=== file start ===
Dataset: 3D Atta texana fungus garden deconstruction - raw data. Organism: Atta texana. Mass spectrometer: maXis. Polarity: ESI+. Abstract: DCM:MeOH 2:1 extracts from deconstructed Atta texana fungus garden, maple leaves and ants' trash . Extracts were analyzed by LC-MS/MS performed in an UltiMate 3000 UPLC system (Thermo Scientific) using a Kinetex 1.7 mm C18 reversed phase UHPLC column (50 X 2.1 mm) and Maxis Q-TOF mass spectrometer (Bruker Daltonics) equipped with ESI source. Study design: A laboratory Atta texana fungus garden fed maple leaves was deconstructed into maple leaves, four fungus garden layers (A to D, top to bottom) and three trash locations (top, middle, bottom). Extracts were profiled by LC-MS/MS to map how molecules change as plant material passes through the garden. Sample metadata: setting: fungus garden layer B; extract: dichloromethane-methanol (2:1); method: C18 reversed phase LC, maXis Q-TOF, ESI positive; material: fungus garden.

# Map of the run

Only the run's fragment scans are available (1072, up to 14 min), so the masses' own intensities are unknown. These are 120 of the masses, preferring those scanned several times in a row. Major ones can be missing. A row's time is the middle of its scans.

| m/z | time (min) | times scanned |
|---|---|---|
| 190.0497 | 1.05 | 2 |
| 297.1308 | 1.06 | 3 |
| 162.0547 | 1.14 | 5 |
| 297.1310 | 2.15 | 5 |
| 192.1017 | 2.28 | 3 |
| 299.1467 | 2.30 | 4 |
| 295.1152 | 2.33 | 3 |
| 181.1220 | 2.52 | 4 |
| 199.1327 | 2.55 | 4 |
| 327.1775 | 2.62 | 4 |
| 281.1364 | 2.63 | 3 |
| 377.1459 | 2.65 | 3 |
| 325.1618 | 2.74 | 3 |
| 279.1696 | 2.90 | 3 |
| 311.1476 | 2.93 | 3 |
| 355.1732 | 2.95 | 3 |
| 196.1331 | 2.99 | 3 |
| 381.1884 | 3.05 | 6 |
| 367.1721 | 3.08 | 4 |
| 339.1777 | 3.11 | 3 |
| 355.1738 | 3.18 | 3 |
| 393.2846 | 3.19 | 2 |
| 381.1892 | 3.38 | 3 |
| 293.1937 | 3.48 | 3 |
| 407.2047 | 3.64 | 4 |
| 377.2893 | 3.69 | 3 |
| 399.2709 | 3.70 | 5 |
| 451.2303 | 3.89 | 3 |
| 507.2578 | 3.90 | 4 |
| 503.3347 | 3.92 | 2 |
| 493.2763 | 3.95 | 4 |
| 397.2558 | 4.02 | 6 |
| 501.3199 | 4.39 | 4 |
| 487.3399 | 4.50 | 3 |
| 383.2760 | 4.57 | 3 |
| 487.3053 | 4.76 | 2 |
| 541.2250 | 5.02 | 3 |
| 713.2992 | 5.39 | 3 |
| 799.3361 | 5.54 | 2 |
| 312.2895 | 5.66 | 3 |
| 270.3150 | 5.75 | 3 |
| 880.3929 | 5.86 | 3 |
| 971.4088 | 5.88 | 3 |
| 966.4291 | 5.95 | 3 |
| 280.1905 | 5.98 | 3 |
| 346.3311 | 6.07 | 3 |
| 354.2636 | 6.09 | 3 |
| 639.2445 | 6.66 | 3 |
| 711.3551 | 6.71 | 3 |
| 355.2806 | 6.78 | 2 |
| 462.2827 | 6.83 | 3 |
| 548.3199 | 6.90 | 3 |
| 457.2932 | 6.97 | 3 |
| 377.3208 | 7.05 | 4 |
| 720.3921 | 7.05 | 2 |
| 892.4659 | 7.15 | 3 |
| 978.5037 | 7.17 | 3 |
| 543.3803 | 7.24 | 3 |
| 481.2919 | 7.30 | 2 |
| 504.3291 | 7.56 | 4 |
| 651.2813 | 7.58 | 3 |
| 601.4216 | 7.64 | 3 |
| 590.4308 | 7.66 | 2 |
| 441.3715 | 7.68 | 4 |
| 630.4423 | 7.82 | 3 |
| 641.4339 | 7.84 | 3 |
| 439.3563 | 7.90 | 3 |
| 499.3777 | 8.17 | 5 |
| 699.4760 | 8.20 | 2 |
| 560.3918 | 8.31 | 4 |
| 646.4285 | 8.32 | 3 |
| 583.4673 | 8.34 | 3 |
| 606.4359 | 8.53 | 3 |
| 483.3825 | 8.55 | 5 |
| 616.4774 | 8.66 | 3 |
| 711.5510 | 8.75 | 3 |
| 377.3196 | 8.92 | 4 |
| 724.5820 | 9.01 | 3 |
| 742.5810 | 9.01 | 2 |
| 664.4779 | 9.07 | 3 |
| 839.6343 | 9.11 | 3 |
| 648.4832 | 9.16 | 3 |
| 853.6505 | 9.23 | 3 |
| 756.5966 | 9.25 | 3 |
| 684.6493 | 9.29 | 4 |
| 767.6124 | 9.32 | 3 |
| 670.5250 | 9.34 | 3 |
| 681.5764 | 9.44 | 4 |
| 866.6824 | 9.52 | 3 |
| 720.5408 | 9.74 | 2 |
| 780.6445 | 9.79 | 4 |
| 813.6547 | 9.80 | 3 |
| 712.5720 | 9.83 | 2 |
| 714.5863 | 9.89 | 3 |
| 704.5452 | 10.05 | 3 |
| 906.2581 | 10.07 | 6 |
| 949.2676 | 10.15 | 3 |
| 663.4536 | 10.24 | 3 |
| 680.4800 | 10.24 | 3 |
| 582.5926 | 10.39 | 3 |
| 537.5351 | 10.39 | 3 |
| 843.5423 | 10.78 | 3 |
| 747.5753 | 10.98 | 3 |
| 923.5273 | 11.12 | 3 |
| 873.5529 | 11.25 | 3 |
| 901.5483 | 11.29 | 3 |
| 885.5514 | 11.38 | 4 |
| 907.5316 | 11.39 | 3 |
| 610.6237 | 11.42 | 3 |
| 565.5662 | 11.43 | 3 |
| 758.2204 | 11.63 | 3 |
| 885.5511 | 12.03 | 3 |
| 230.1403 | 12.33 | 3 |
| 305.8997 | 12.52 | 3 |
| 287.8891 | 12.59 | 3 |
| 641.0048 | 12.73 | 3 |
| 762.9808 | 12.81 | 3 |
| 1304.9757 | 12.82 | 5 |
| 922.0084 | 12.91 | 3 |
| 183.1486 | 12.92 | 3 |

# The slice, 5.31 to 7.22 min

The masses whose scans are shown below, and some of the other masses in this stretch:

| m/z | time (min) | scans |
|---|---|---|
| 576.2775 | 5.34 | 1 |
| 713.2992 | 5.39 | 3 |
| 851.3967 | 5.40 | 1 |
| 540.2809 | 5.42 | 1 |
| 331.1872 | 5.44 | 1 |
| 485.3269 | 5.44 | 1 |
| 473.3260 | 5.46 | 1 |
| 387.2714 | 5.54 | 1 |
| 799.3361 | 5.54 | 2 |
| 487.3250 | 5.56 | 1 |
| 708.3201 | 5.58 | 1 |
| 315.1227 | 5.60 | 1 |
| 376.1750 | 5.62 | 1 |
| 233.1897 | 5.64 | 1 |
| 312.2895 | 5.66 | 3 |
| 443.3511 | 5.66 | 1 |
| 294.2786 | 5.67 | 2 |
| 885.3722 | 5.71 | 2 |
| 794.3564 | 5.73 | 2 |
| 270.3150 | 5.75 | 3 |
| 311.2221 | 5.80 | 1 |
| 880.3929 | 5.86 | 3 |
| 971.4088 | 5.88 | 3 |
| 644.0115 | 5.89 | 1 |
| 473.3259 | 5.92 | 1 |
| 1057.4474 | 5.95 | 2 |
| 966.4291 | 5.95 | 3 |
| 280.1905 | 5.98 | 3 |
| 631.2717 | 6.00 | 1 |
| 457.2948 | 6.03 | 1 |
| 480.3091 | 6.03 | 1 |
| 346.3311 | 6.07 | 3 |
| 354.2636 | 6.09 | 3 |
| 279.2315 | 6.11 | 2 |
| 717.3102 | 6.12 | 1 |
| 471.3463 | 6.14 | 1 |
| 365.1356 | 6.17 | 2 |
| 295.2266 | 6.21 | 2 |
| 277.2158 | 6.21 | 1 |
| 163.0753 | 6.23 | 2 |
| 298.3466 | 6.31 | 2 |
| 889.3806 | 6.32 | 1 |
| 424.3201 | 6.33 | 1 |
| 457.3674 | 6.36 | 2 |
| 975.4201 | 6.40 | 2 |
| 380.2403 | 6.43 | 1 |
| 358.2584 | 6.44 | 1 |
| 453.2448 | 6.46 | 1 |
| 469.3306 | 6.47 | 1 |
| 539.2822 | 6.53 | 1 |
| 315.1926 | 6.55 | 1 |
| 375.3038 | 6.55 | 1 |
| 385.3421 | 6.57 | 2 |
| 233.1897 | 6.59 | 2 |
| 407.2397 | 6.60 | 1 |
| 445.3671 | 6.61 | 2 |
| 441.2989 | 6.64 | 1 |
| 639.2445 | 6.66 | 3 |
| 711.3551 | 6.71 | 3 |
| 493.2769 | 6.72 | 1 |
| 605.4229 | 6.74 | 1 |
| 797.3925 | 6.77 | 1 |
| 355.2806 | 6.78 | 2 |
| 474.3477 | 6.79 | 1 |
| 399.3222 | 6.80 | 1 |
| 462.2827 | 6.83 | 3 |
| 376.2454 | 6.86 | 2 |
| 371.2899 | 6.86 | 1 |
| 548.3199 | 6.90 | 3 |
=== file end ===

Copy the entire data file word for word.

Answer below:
Dataset: 3D Atta texana fungus garden deconstruction - raw data. Organism: Atta texana. Mass spectrometer: maXis. Polarity: ESI+. Abstract: DCM:MeOH 2:1 extracts from deconstructed Atta texana fungus garden, maple leaves and ants' trash . Extracts were analyzed by LC-MS/MS performed in an UltiMate 3000 UPLC system (Thermo Scientific) using a Kinetex 1.7 mm C18 reversed phase UHPLC column (50 X 2.1 mm) and Maxis Q-TOF mass spectrometer (Bruker Daltonics) equipped with ESI source. Study design: A laboratory Atta texana fungus garden fed maple leaves was deconstructed into maple leaves, four fungus garden layers (A to D, top to bottom) and three trash locations (top, middle, bottom). Extracts were profiled by LC-MS/MS to map how molecules change as plant material passes through the garden. Sample metadata: setting: fungus garden layer B; extract: dichloromethane-methanol (2:1); method: C18 reversed phase LC, maXis Q-TOF, ESI positive; material: fungus garden.

# Map of the run

Only the run's fragment scans are available (1072, up to 14 min), so the masses' own intensities are unknown. These are 120 of the masses, preferring those scanned several times in a row. Major ones can be missing. A row's time is the middle of its scans.

| m/z | time (min) | times scanned |
|---|---|---|
| 190.0497 | 1.05 | 2 |
| 297.1308 | 1.06 | 3 |
| 162.0547 | 1.14 | 5 |
| 297.1310 | 2.15 | 5 |
| 192.1017 | 2.28 | 3 |
| 299.1467 | 2.30 | 4 |
| 295.1152 | 2.33 | 3 |
| 181.1220 | 2.52 | 4 |
| 199.1327 | 2.55 | 4 |
| 327.1775 | 2.62 | 4 |
| 281.1364 | 2.63 | 3 |
| 377.1459 | 2.65 | 3 |
| 325.1618 | 2.74 | 3 |
| 279.1696 | 2.90 | 3 |
| 311.1476 | 2.93 | 3 |
| 355.1732 | 2.95 | 3 |
| 196.1331 | 2.99 | 3 |
| 381.1884 | 3.05 | 6 |
| 367.1721 | 3.08 | 4 |
| 339.1777 | 3.11 | 3 |
| 355.1738 | 3.18 | 3 |
| 393.2846 | 3.19 | 2 |
| 381.1892 | 3.38 | 3 |
| 293.1937 | 3.48 | 3 |
| 407.2047 | 3.64 | 4 |
| 377.2893 | 3.69 | 3 |
| 399.2709 | 3.70 | 5 |
| 451.2303 | 3.89 | 3 |
| 507.2578 | 3.90 | 4 |
| 503.3347 | 3.92 | 2 |
| 493.2763 | 3.95 | 4 |
| 397.2558 | 4.02 | 6 |
| 501.3199 | 4.39 | 4 |
| 487.3399 | 4.50 | 3 |
| 383.2760 | 4.57 | 3 |
| 487.3053 | 4.76 | 2 |
| 541.2250 | 5.02 | 3 |
| 713.2992 | 5.39 | 3 |
| 799.3361 | 5.54 | 2 |
| 312.2895 | 5.66 | 3 |
| 270.3150 | 5.75 | 3 |
| 880.3929 | 5.86 | 3 |
| 971.4088 | 5.88 | 3 |
| 966.4291 | 5.95 | 3 |
| 280.1905 | 5.98 | 3 |
| 346.3311 | 6.07 | 3 |
| 354.2636 | 6.09 | 3 |
| 639.2445 | 6.66 | 3 |
| 711.3551 | 6.71 | 3 |
| 355.2806 | 6.78 | 2 |
| 462.2827 | 6.83 | 3 |
| 548.3199 | 6.90 | 3 |
| 457.2932 | 6.97 | 3 |
| 377.3208 | 7.05 | 4 |
| 720.3921 | 7.05 | 2 |
| 892.4659 | 7.15 | 3 |
| 978.5037 | 7.17 | 3 |
| 543.3803 | 7.24 | 3 |
| 481.2919 | 7.30 | 2 |
| 504.3291 | 7.56 | 4 |
| 651.2813 | 7.58 | 3 |
| 601.4216 | 7.64 | 3 |
| 590.4308 | 7.66 | 2 |
| 441.3715 | 7.68 | 4 |
| 630.4423 | 7.82 | 3 |
| 641.4339 | 7.84 | 3 |
| 439.3563 | 7.90 | 3 |
| 499.3777 | 8.17 | 5 |
| 699.4760 | 8.20 | 2 |
| 560.3918 | 8.31 | 4 |
| 646.4285 | 8.32 | 3 |
| 583.4673 | 8.34 | 3 |
| 606.4359 | 8.53 | 3 |
| 483.3825 | 8.55 | 5 |
| 616.4774 | 8.66 | 3 |
| 711.5510 | 8.75 | 3 |
| 377.3196 | 8.92 | 4 |
| 724.5820 | 9.01 | 3 |
| 742.5810 | 9.01 | 2 |
| 664.4779 | 9.07 | 3 |
| 839.6343 | 9.11 | 3 |
| 648.4832 | 9.16 | 3 |
| 853.6505 | 9.23 | 3 |
| 756.5966 | 9.25 | 3 |
| 684.6493 | 9.29 | 4 |
| 767.6124 | 9.32 | 3 |
| 670.5250 | 9.34 | 3 |
| 681.5764 | 9.44 | 4 |
| 866.6824 | 9.52 | 3 |
| 720.5408 | 9.74 | 2 |
| 780.6445 | 9.79 | 4 |
| 813.6547 | 9.80 | 3 |
| 712.5720 | 9.83 | 2 |
| 714.5863 | 9.89 | 3 |
| 704.5452 | 10.05 | 3 |
| 906.2581 | 10.07 | 6 |
| 949.2676 | 10.15 | 3 |
| 663.4536 | 10.24 | 3 |
| 680.4800 | 10.24 | 3 |
| 582.5926 | 10.39 | 3 |
| 537.5351 | 10.39 | 3 |
| 843.5423 | 10.78 | 3 |
| 747.5753 | 10.98 | 3 |
| 923.5273 | 11.12 | 3 |
| 873.5529 | 11.25 | 3 |
| 901.5483 | 11.29 | 3 |
| 885.5514 | 11.38 | 4 |
| 907.5316 | 11.39 | 3 |
| 610.6237 | 11.42 | 3 |
| 565.5662 | 11.43 | 3 |
| 758.2204 | 11.63 | 3 |
| 885.5511 | 12.03 | 3 |
| 230.1403 | 12.33 | 3 |
| 305.8997 | 12.52 | 3 |
| 287.8891 | 12.59 | 3 |
| 641.0048 | 12.73 | 3 |
| 762.9808 | 12.81 | 3 |
| 1304.9757 | 12.82 | 5 |
| 922.0084 | 12.91 | 3 |
| 183.1486 | 12.92 | 3 |

# The slice, 5.31 to 7.22 min

The masses whose scans are shown below, and some of the other masses in this stretch:

| m/z | time (min) | scans |
|---|---|---|
| 576.2775 | 5.34 | 1 |
| 713.2992 | 5.39 | 3 |
| 851.3967 | 5.40 | 1 |
| 540.2809 | 5.42 | 1 |
| 331.1872 | 5.44 | 1 |
| 485.3269 | 5.44 | 1 |
| 473.3260 | 5.46 | 1 |
| 387.2714 | 5.54 | 1 |
| 799.3361 | 5.54 | 2 |
| 487.3250 | 5.56 | 1 |
| 708.3201 | 5.58 | 1 |
| 315.1227 | 5.60 | 1 |
| 376.1750 | 5.62 | 1 |
| 233.1897 | 5.64 | 1 |
| 312.2895 | 5.66 | 3 |
| 443.3511 | 5.66 | 1 |
| 294.2786 | 5.67 | 2 |
| 885.3722 | 5.71 | 2 |
| 794.3564 | 5.73 | 2 |
| 270.3150 | 5.75 | 3 |
| 311.2221 | 5.80 | 1 |
| 880.3929 | 5.86 | 3 |
| 971.4088 | 5.88 | 3 |
| 644.0115 | 5.89 | 1 |
| 473.3259 | 5.92 | 1 |
| 1057.4474 | 5.95 | 2 |
| 966.4291 | 5.95 | 3 |
| 280.1905 | 5.98 | 3 |
| 631.2717 | 6.00 | 1 |
| 457.2948 | 6.03 | 1 |
| 480.3091 | 6.03 | 1 |
| 346.3311 | 6.07 | 3 |
| 354.2636 | 6.09 | 3 |
| 279.2315 | 6.11 | 2 |
| 717.3102 | 6.12 | 1 |
| 471.3463 | 6.14 | 1 |
| 365.1356 | 6.17 | 2 |
| 295.2266 | 6.21 | 2 |
| 277.2158 | 6.21 | 1 |
| 163.0753 | 6.23 | 2 |
| 298.3466 | 6.31 | 2 |
| 889.3806 | 6.32 | 1 |
| 424.3201 | 6.33 | 1 |
| 457.3674 | 6.36 | 2 |
| 975.4201 | 6.40 | 2 |
| 380.2403 | 6.43 | 1 |
| 358.2584 | 6.44 | 1 |
| 453.2448 | 6.46 | 1 |
| 469.3306 | 6.47 | 1 |
| 539.2822 | 6.53 | 1 |
| 315.1926 | 6.55 | 1 |
| 375.3038 | 6.55 | 1 |
| 385.3421 | 6.57 | 2 |
| 233.1897 | 6.59 | 2 |
| 407.2397 | 6.60 | 1 |
| 445.3671 | 6.61 | 2 |
| 441.2989 | 6.64 | 1 |
| 639.2445 | 6.66 | 3 |
| 711.3551 | 6.71 | 3 |
| 493.2769 | 6.72 | 1 |
| 605.4229 | 6.74 | 1 |
| 797.3925 | 6.77 | 1 |
| 355.2806 | 6.78 | 2 |
| 474.3477 | 6.79 | 1 |
| 399.3222 | 6.80 | 1 |
| 462.2827 | 6.83 | 3 |
| 376.2454 | 6.86 | 2 |
| 371.2899 | 6.86 | 1 |
| 548.3199 | 6.90 | 3 |